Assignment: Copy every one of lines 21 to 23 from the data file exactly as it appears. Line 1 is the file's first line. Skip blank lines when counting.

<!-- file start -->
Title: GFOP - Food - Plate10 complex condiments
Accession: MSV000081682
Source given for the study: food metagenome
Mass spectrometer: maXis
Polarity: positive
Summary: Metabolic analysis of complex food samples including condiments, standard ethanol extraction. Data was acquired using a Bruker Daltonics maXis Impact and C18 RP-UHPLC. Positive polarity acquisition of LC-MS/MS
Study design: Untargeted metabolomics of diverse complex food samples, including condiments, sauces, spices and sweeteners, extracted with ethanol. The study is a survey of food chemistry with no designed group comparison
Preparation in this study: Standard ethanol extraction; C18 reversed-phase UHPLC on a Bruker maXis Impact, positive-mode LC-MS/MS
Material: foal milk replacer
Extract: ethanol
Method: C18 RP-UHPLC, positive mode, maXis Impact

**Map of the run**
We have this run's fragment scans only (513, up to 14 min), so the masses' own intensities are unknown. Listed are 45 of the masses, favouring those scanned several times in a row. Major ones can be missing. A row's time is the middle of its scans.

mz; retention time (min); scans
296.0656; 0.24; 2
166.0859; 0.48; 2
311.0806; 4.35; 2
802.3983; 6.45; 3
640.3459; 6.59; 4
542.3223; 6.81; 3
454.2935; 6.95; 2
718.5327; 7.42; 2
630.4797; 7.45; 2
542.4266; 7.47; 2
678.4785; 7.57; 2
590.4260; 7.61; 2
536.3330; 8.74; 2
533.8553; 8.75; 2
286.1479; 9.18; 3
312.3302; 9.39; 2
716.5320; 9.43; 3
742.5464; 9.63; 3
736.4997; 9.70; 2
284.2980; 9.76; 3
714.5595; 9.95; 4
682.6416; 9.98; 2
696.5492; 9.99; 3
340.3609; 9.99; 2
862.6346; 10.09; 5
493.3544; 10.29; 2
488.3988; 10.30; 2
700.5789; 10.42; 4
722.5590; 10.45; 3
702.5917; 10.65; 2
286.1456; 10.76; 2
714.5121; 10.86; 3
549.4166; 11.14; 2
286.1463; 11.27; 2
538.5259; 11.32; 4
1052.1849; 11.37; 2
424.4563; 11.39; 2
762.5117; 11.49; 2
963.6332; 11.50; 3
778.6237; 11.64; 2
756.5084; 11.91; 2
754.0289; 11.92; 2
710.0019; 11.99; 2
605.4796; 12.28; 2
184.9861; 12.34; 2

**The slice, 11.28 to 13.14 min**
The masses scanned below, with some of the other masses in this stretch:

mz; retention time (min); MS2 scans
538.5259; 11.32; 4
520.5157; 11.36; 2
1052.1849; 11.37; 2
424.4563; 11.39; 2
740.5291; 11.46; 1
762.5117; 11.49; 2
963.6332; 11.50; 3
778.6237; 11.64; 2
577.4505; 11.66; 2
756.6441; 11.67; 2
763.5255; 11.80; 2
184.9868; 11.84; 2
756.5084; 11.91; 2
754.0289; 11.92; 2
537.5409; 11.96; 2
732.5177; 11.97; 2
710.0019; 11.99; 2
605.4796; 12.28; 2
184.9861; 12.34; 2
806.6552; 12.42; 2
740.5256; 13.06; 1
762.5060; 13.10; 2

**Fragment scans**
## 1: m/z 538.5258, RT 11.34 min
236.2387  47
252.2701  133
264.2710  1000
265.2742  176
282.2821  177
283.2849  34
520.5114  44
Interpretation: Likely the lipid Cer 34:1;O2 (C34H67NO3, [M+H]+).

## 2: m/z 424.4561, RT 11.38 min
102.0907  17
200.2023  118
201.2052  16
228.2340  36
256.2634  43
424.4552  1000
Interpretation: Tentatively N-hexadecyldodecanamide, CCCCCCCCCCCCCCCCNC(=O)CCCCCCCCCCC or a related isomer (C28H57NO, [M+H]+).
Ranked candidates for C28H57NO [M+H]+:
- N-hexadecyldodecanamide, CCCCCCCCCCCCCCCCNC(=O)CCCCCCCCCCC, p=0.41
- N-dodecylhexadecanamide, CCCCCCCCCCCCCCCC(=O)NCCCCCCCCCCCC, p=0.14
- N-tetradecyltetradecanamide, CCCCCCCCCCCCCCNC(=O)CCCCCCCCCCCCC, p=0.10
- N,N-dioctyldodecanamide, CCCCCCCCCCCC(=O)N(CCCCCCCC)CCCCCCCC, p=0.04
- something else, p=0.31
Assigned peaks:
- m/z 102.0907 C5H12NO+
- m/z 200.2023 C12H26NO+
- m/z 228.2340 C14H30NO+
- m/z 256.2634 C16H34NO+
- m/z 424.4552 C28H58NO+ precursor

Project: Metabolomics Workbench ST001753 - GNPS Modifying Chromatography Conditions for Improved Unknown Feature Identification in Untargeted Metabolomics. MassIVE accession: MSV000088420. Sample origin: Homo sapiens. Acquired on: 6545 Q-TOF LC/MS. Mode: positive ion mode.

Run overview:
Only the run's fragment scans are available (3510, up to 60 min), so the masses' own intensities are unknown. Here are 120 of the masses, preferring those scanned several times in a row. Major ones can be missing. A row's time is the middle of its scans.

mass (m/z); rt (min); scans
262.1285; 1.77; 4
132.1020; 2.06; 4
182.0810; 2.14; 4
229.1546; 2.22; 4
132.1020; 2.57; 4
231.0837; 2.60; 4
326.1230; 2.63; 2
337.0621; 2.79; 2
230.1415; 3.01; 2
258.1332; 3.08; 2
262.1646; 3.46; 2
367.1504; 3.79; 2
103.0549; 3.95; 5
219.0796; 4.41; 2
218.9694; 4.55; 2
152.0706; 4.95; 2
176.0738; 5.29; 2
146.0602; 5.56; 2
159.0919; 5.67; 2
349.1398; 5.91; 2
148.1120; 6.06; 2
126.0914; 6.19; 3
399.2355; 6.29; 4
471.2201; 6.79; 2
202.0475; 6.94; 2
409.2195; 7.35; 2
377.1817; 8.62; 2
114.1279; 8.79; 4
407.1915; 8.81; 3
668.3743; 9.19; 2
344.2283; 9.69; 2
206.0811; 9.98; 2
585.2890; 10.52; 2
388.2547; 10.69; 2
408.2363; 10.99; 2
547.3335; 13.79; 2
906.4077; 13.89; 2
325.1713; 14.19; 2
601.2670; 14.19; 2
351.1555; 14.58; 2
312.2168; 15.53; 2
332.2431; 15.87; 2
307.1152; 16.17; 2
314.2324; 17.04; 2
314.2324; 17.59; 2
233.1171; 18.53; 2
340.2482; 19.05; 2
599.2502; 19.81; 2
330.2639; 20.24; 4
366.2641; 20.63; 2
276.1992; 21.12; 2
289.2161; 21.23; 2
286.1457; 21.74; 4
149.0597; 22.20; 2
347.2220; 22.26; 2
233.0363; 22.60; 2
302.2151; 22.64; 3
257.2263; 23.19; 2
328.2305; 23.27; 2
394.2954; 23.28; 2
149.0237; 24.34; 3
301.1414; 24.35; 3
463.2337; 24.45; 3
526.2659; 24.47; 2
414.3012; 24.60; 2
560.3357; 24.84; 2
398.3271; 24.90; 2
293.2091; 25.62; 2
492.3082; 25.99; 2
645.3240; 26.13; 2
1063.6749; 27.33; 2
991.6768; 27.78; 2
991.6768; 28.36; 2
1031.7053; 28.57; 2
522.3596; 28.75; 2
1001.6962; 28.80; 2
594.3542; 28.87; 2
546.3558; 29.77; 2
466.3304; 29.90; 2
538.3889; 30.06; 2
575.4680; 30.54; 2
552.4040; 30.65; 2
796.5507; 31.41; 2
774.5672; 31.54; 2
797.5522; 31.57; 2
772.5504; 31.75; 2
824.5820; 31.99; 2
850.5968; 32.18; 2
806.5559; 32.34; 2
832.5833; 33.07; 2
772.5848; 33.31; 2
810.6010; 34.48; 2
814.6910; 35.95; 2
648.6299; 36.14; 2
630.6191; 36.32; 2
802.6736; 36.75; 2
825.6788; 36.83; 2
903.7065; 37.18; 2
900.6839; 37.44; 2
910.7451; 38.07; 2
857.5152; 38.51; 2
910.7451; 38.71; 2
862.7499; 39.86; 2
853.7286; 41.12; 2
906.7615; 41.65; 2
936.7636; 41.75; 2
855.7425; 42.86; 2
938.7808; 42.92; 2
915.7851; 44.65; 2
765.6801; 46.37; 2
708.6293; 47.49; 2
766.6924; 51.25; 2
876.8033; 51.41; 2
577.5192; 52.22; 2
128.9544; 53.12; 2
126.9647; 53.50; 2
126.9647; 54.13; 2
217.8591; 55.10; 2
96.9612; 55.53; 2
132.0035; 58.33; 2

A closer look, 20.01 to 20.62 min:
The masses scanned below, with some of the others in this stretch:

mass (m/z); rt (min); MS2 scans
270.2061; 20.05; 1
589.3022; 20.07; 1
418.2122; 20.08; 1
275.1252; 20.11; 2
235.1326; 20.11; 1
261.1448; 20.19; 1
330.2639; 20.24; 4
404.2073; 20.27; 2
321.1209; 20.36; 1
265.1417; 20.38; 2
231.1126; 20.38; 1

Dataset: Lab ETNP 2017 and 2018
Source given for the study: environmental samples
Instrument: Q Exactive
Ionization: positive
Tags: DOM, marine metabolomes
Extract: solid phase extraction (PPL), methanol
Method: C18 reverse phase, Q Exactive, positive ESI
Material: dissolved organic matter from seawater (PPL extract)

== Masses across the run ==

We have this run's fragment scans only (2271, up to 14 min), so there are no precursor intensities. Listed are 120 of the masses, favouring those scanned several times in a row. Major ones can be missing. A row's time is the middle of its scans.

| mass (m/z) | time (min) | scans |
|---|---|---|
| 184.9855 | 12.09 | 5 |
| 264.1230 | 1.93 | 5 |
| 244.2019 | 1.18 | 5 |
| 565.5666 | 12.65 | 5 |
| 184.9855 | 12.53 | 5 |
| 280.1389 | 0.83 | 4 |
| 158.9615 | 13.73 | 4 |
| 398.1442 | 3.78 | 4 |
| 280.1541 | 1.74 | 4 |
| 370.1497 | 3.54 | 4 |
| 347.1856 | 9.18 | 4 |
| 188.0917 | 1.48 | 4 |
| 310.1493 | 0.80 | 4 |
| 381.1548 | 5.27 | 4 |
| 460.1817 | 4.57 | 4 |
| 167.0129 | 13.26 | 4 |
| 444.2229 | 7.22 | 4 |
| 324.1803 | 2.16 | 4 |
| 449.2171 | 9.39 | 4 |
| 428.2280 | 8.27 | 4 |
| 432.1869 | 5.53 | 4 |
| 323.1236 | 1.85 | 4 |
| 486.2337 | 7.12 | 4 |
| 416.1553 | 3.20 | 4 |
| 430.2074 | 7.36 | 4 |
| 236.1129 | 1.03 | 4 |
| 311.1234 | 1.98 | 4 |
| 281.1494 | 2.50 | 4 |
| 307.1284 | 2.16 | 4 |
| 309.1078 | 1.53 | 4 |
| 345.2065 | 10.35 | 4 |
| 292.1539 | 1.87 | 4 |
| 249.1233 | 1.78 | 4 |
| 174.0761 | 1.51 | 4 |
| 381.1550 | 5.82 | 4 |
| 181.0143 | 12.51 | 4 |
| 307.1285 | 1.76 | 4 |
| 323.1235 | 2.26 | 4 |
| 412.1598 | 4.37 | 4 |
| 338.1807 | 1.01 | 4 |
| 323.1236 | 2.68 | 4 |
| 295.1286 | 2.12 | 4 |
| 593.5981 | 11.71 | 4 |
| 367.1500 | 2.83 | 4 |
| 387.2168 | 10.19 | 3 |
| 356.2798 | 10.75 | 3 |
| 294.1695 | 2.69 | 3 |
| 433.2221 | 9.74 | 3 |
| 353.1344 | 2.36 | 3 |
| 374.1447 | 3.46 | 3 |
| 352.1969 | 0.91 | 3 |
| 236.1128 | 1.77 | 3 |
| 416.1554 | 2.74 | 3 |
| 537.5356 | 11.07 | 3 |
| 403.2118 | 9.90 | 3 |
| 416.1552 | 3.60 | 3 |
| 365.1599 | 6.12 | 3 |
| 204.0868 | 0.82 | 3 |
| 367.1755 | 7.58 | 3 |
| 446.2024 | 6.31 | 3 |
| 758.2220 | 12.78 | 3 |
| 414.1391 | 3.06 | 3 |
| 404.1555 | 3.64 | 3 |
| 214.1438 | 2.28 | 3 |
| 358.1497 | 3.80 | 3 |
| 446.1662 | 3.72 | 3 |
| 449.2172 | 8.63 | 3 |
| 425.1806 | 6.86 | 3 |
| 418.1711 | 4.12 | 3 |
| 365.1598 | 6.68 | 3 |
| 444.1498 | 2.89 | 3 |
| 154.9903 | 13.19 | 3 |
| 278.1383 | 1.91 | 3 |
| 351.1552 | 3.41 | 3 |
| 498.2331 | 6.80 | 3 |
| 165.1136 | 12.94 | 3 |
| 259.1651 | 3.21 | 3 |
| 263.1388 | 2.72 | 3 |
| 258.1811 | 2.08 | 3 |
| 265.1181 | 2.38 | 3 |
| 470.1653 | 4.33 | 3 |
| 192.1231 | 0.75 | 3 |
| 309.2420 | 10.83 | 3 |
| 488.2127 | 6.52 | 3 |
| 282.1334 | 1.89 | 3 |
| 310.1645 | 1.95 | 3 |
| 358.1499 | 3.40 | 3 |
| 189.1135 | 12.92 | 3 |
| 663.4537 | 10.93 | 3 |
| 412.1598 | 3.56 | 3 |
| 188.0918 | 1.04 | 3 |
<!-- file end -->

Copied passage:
454.2935; 6.95; 2
718.5327; 7.42; 2
630.4797; 7.45; 2